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Method of Least Squares

This page is a quote from the PhD Thesis of P. Brommer.

Force Matching is closely related to determining the parameters $\xi_{i}$, $i=1,\ldots,n$ of a parametrised function $f_{\left\{\xi_{i}\right\}}(x)$ from a series of $m$ measurements, with $m\gg n$

$$f_{\left\{\xi_{i}\right\}}(x_{j}) = y_{j}, \quad j=1,\ldots,m.\qquad (2.51)$$

Due to measurement errors, this system can generally not be solved exactly. The best solution minimises the deviations of the particular measurements from the function. The definition of those deviations is far from trivial, but if one assumes the measurement errors to be independent, then using the squares of the differences between measurement and function is the method of choice. This is called the method of least squares and goes back to C.F. Gauss. In a further refinement one may assign a weight $w_{j}$ to measurement $j$. Then the target function becomes

$$Z(\left\{\xi_{i}\right\})=\sum_{j=1}^{m}w_{j}\left(f_{\left\{\xi_{i}\right\}}(x_{j})- y_{j}\right)^{2}, \quad i =1,\ldots,n. \qquad (2.52)$$

If the function $f_{\left\{\xi_{i}\right\}}(x)$ in Eq. (2.51) depends linearly on the parameters $\xi_{i}$, i.e.


then the solution of the linear least square problem is reduced to the solution of a linear system of equations. The deviation of a measured value $y_{j}$ from $f_{\left\{\xi_{i}\right\}}(x_{j})$is the so-called residue $r_{j}$. An overdetermined system of $m$ equations in $n$ variables $\xi_{i}$ is defined as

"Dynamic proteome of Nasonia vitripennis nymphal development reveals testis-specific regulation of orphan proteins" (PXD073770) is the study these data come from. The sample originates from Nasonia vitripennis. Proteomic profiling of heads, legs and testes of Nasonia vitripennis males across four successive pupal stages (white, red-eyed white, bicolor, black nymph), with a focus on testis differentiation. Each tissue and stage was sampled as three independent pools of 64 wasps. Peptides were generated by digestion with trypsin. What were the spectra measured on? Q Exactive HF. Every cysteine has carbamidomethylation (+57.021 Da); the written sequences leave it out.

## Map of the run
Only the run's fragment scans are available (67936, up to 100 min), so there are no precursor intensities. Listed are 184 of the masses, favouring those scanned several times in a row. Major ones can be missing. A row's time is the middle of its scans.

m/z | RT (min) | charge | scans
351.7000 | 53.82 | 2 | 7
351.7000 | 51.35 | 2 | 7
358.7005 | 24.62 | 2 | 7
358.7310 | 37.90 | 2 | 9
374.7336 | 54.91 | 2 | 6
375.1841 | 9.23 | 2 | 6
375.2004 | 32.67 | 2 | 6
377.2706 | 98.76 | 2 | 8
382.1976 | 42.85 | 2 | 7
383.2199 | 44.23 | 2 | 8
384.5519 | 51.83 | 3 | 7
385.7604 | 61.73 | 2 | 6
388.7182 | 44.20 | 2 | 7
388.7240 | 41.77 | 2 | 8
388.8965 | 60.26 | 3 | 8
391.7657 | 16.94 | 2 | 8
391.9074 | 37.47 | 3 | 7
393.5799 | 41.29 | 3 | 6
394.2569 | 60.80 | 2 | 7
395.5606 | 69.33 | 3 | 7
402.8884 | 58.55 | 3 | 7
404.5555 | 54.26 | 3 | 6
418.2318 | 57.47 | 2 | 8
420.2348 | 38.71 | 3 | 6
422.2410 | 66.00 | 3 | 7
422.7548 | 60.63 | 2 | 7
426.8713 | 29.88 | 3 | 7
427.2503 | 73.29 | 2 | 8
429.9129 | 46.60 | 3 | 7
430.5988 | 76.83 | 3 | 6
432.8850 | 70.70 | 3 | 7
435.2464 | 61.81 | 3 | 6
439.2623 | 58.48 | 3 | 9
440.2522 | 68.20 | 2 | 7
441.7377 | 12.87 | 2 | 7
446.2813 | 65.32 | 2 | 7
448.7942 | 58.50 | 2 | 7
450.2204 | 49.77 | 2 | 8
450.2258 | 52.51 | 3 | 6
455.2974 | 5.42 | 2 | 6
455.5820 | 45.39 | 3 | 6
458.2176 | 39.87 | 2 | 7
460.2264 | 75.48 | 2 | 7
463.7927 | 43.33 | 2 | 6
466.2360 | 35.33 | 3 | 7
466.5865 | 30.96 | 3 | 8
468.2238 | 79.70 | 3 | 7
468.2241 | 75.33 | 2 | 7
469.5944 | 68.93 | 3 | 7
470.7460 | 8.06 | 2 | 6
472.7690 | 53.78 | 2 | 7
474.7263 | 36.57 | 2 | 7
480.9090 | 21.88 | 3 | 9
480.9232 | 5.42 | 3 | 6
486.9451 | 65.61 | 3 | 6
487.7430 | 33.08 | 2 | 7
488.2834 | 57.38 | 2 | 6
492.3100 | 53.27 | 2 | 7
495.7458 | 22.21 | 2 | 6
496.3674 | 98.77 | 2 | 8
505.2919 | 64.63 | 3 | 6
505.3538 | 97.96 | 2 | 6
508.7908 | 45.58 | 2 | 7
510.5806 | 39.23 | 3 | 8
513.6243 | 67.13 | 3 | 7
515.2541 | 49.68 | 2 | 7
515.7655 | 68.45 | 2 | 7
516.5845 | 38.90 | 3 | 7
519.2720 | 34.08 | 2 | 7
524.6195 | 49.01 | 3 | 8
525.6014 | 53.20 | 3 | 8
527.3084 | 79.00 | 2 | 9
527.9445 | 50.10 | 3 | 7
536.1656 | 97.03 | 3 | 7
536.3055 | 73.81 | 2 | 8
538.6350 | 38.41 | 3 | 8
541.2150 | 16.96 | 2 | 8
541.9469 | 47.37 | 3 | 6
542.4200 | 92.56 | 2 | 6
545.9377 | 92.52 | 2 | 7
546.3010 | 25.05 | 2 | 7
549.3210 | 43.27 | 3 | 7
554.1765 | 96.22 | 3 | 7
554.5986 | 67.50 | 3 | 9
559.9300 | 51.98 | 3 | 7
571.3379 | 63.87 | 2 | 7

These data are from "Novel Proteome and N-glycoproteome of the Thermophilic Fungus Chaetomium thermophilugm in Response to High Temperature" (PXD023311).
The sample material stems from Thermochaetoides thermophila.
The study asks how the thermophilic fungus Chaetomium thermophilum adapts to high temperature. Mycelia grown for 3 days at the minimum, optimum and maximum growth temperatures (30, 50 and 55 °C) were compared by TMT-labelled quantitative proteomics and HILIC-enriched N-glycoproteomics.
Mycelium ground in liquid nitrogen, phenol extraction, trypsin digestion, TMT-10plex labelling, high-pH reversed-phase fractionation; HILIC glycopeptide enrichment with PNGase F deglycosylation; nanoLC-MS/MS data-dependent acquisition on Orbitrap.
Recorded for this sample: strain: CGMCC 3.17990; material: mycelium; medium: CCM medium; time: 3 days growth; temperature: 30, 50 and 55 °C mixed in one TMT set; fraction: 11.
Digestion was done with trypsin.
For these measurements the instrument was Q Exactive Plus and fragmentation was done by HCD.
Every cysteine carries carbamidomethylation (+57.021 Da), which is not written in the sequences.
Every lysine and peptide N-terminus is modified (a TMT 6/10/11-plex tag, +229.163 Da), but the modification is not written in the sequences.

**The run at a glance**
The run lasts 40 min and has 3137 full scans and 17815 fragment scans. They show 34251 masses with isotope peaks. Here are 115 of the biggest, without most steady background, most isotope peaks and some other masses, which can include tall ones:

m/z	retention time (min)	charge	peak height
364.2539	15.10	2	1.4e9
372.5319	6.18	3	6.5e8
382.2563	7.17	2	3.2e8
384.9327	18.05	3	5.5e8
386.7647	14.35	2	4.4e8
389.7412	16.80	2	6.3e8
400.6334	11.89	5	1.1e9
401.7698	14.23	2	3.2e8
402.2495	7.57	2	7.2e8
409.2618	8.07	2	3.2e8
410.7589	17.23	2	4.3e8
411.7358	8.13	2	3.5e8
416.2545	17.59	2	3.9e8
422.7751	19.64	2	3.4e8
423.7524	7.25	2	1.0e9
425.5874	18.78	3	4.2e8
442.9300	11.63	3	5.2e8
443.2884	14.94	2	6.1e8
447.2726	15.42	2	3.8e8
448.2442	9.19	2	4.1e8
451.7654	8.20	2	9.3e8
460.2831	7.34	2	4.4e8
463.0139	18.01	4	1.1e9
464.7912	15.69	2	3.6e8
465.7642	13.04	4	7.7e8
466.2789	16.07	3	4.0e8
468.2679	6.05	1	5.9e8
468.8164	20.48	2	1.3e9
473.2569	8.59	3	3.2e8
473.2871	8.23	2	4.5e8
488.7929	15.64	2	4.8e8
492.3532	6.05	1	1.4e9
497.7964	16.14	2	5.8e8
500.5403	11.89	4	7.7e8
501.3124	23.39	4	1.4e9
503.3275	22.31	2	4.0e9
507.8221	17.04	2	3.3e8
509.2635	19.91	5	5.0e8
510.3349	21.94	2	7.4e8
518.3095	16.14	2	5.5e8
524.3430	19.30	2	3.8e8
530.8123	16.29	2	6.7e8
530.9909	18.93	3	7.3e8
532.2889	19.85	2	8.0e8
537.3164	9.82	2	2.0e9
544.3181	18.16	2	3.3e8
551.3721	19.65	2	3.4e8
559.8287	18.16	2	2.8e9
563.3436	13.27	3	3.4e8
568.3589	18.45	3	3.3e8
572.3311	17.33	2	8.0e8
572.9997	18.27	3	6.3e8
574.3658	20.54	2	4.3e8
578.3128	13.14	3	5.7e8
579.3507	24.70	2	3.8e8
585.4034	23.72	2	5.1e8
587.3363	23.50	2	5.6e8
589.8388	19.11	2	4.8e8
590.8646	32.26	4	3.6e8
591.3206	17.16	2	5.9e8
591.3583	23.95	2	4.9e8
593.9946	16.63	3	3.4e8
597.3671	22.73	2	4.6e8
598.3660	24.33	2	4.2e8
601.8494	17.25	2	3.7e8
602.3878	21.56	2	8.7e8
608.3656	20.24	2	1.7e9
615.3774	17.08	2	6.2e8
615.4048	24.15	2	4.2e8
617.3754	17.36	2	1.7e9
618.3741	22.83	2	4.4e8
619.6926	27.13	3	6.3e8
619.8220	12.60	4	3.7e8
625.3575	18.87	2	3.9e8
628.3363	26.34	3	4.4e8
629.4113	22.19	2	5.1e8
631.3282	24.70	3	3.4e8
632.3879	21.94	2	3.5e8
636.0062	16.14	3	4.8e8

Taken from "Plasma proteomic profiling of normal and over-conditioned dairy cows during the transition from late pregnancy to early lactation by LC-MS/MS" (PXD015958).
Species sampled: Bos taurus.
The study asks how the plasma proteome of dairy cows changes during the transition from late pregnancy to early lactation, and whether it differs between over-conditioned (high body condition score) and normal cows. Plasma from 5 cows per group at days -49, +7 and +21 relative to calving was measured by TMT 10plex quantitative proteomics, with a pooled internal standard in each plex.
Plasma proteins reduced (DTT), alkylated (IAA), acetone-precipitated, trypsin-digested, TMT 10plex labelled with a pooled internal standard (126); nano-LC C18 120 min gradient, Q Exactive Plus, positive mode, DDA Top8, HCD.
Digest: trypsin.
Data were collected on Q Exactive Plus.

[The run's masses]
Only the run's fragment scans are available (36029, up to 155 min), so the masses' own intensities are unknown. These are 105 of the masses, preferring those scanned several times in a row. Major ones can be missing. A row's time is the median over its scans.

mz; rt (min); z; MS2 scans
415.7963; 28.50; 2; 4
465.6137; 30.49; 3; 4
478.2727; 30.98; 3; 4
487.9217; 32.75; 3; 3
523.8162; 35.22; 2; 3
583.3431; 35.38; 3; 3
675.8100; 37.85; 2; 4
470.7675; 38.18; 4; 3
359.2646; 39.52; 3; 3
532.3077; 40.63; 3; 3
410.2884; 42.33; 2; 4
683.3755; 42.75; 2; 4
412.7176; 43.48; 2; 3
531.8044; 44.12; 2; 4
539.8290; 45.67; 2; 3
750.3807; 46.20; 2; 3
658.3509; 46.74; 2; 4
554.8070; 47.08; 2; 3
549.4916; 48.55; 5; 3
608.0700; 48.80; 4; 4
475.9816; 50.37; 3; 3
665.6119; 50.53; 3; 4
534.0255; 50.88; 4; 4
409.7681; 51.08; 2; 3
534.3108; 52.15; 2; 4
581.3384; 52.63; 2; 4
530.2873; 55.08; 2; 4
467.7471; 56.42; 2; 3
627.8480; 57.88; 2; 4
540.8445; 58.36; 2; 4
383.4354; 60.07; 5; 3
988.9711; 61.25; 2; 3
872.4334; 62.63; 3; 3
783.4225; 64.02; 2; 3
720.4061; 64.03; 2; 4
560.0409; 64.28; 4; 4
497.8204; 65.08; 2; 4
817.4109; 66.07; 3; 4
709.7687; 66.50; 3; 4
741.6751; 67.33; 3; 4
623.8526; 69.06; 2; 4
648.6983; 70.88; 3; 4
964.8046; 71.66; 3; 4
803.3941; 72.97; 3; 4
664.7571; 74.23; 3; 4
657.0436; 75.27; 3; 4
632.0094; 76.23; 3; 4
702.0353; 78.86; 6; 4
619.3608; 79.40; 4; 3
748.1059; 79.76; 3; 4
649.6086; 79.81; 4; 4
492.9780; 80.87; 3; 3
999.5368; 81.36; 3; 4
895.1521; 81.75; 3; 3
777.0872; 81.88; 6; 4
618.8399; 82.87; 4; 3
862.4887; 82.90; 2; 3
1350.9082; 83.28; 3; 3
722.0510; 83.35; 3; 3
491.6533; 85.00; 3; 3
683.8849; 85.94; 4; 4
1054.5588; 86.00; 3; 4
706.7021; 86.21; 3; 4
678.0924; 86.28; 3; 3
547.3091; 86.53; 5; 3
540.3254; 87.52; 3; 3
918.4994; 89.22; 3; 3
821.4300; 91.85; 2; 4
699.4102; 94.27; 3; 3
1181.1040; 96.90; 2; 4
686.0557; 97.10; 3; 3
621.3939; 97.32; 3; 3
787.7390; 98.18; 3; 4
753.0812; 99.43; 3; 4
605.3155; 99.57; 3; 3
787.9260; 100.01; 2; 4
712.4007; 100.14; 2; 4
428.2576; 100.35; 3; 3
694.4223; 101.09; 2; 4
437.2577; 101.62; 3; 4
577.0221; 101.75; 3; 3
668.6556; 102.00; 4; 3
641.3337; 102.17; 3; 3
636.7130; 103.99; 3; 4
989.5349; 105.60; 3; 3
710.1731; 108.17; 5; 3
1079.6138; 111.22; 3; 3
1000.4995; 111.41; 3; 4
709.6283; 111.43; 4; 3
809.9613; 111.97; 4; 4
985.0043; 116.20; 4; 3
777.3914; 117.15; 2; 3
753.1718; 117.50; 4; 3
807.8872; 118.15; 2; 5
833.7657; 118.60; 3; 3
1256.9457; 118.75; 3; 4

or in matrix notation

$$\boldsymbol C \boldsymbol\xi-\boldsymbol y =\boldsymbol r,\quad \boldsymbol C \in \mathbb{R}^{m\times n}, \boldsymbol\xi\in\mathbb{R}^{n}, \boldsymbol y,\boldsymbol r\in\mathbb{R}^{m}. \qquad (2.55)$$

These are the so-called error equations. The objective is now minimising the squares of the residues $r_{j}$, which is just the Euclidian norm $|\boldsymbol r|^{2}$ of the vector $\boldsymbol r$. This is equivalent to solving the linear system of equations

$$\boldsymbol A\boldsymbol\xi+\boldsymbol b=0,\quad\text{where}\quad \boldsymbol A:=\boldsymbol C^{T} \boldsymbol C\in\mathbb{R}^{n\times n}, \boldsymbol b:=-\boldsymbol C^{T}\boldsymbol y\in\mathbb{R}^{n}.$$

The above equations are the normal equations to the error equations (2.55).

There are various efficient numerical implementations of the linear least squares problem. Unfortunately, force matching is a highly nonlinear problem, and the minimum can only be obtained in an iterative fashion. Two methods that were implemented in this work and are described below.

Minimisation without Derivatives According to Powell

Even if the minimum of a function of many variables cannot be obtained in a single calculation, it is usually possible to iteratively improve a starting point until one arrives at an extremal position. The most basic way to do this is following the gradient of the target function to the minimum. Starting at $\boldsymbol \xi_{0}$, the negative gradient vector $\boldsymbol g_{0}=-\nabla Z(\boldsymbol\xi)|_{\boldsymbol\xi=\boldsymbol\xi_{0}}$ of the target function is calculated at $\boldsymbol\xi_{0}$. The next point $\boldsymbol\xi_{1}$ is at the minimum of $Z(\boldsymbol\xi)$ along the straight line through $\boldsymbol\xi_{0}$ with the direction vector $\boldsymbol g_{0}$. Algorithms for one-dimensional minimisation are described below. At $\boldsymbol\xi_{1}$, the gradient of $Z(\boldsymbol\xi)$ is evaluated again and a new search direction is chosen. As each step always goes parallel to the negative gradient of the target function, this is called the method of steepest descent.